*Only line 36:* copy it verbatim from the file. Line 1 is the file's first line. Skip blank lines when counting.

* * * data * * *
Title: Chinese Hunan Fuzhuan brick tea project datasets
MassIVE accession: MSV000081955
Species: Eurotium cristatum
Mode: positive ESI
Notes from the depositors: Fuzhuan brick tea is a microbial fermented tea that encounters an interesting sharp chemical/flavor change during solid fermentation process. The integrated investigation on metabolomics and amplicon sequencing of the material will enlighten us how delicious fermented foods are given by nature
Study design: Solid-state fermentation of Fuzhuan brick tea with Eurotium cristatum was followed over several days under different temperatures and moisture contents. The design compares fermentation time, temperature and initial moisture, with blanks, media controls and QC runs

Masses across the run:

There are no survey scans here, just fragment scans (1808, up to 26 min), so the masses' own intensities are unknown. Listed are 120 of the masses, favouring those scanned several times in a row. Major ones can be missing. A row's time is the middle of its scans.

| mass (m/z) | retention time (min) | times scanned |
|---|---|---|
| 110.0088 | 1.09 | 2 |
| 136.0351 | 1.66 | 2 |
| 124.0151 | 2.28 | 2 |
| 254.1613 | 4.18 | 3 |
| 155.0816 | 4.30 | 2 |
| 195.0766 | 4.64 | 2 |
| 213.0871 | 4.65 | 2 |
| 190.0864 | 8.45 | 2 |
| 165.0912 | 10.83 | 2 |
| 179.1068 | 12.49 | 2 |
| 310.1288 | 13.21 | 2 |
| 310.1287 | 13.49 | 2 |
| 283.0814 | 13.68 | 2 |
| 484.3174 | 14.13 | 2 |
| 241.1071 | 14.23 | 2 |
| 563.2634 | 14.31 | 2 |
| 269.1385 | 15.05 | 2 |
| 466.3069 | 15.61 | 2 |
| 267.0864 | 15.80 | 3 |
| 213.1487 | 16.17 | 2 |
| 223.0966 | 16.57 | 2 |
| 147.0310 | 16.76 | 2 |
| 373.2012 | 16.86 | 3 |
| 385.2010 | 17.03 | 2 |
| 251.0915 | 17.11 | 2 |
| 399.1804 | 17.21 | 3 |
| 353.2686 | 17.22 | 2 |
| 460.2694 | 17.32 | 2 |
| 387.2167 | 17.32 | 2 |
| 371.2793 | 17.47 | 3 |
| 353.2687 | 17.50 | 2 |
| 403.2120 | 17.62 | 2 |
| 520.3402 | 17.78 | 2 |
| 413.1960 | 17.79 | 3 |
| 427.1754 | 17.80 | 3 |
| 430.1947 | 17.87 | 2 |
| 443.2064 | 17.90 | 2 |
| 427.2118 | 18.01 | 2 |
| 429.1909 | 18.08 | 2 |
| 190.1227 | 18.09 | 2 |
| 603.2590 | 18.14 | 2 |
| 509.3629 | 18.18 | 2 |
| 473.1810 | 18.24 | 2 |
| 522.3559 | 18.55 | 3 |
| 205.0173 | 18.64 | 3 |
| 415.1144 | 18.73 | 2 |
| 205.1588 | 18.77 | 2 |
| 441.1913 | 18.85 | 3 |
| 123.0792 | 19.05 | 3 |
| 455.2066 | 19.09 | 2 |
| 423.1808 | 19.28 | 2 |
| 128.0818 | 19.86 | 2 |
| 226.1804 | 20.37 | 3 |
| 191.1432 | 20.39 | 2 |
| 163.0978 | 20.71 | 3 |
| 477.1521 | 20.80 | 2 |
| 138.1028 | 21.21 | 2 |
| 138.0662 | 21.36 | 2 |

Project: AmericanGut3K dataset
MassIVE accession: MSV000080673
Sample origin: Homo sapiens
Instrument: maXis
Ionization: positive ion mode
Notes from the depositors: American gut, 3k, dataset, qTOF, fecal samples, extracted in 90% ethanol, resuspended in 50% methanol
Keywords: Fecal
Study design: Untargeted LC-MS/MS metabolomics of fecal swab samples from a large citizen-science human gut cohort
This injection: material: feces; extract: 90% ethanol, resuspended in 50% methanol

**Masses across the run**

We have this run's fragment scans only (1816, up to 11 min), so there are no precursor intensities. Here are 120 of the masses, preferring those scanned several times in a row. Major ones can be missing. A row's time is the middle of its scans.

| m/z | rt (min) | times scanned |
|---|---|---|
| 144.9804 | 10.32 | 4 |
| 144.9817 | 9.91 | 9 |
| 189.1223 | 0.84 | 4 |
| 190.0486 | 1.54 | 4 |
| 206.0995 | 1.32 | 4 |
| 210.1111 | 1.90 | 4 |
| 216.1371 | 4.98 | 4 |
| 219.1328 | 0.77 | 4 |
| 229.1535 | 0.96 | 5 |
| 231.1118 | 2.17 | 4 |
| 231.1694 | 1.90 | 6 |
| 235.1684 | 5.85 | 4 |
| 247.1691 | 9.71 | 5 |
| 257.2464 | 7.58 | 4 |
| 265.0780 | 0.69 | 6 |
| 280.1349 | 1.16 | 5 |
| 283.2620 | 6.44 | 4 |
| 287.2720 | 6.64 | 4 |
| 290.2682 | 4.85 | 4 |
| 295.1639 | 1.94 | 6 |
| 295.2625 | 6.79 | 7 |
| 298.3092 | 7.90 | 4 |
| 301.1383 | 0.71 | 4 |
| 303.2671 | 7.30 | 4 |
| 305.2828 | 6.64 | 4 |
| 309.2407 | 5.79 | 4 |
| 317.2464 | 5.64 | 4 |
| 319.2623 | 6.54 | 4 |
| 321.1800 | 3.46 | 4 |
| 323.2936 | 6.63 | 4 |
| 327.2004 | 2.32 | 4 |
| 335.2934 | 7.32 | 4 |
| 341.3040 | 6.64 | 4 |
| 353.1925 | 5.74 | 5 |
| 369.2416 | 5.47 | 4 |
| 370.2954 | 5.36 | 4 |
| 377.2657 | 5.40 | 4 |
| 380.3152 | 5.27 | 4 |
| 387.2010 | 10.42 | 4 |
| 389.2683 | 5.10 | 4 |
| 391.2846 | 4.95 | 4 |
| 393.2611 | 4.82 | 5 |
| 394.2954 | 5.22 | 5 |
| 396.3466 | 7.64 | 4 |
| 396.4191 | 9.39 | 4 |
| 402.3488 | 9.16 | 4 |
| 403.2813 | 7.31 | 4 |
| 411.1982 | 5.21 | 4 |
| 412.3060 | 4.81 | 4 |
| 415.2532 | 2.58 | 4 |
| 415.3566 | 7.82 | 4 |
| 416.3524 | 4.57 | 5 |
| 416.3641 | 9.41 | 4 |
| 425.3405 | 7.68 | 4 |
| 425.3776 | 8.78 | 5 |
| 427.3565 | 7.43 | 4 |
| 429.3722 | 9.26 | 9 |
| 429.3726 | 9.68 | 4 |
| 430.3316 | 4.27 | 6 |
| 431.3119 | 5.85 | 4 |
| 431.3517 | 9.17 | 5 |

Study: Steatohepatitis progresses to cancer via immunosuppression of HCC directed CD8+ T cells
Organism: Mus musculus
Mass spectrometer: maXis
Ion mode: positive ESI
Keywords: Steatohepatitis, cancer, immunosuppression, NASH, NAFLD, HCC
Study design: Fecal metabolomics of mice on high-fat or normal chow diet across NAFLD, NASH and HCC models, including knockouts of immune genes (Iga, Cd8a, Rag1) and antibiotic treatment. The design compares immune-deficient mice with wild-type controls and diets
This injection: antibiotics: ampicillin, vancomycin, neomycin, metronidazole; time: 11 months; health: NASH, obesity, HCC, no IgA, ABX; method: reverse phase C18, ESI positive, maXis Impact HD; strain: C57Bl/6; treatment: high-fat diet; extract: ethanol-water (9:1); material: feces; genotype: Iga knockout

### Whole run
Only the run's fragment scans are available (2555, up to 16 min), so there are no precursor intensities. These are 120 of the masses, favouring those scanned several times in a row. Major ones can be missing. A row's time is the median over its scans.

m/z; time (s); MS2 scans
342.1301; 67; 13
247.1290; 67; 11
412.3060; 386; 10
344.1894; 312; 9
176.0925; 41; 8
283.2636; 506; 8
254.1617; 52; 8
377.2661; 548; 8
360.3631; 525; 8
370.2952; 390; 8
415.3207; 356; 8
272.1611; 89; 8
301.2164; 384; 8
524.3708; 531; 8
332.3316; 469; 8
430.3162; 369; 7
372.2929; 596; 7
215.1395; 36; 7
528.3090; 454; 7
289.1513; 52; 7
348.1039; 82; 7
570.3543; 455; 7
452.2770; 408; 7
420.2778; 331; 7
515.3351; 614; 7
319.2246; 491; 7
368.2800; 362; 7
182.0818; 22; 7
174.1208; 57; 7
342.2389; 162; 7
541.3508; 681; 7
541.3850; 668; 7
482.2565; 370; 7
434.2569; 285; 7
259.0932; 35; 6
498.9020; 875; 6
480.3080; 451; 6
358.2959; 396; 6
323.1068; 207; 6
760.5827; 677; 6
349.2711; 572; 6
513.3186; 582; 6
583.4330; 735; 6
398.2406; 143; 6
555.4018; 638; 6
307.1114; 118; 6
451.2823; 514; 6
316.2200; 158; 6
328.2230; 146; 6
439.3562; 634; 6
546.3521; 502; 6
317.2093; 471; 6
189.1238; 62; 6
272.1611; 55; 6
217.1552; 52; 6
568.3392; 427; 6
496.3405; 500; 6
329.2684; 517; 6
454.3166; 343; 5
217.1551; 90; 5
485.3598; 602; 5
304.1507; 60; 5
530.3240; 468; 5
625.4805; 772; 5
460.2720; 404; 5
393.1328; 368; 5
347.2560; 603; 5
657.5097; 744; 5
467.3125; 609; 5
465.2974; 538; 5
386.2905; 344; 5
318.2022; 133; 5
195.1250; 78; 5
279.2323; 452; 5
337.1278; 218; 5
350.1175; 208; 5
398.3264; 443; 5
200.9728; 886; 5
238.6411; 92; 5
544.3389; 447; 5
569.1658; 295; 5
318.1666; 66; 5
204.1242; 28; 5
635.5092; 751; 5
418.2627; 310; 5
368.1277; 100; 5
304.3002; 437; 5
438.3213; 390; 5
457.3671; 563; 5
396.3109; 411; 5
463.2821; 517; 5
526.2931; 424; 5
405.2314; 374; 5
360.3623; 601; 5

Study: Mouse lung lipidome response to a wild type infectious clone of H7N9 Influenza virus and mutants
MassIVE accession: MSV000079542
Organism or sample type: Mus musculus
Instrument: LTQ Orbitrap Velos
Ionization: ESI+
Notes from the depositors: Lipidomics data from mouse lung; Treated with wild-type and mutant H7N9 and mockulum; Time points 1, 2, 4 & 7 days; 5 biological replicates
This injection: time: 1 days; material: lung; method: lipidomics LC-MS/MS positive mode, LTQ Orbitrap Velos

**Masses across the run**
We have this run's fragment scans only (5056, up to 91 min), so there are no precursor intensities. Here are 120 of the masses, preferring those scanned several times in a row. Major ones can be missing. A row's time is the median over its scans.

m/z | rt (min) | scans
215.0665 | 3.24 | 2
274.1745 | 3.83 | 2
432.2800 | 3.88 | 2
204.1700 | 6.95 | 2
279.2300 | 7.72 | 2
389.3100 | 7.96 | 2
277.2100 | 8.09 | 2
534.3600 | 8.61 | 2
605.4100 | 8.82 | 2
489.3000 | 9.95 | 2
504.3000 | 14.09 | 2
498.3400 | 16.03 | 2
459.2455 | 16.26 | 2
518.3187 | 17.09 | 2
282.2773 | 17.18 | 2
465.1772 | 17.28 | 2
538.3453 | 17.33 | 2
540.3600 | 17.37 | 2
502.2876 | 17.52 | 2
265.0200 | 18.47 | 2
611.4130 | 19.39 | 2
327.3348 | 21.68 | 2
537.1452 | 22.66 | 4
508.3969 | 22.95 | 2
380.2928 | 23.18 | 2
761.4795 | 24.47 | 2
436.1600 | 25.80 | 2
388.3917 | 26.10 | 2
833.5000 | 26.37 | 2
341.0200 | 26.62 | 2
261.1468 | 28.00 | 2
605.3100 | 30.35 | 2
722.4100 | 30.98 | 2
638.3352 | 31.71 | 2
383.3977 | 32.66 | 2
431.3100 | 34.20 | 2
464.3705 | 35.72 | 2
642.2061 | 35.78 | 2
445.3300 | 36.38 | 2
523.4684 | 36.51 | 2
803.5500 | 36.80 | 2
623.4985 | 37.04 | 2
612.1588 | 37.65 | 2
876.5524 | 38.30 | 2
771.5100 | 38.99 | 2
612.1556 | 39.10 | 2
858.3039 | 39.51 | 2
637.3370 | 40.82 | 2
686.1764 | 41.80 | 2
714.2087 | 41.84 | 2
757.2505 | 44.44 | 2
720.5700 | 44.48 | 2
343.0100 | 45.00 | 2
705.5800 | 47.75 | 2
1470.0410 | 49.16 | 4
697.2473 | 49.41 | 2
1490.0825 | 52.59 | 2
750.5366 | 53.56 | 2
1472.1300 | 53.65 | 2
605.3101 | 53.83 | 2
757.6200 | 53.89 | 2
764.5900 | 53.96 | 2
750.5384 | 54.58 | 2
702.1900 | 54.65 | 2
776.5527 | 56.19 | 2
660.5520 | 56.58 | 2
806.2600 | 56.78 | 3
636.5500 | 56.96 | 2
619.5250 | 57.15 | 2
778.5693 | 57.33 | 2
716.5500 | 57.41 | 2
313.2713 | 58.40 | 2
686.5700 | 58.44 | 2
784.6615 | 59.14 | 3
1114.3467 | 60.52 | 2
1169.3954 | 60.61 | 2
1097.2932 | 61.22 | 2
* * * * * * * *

| 399.1804 | 17.21 | 3 |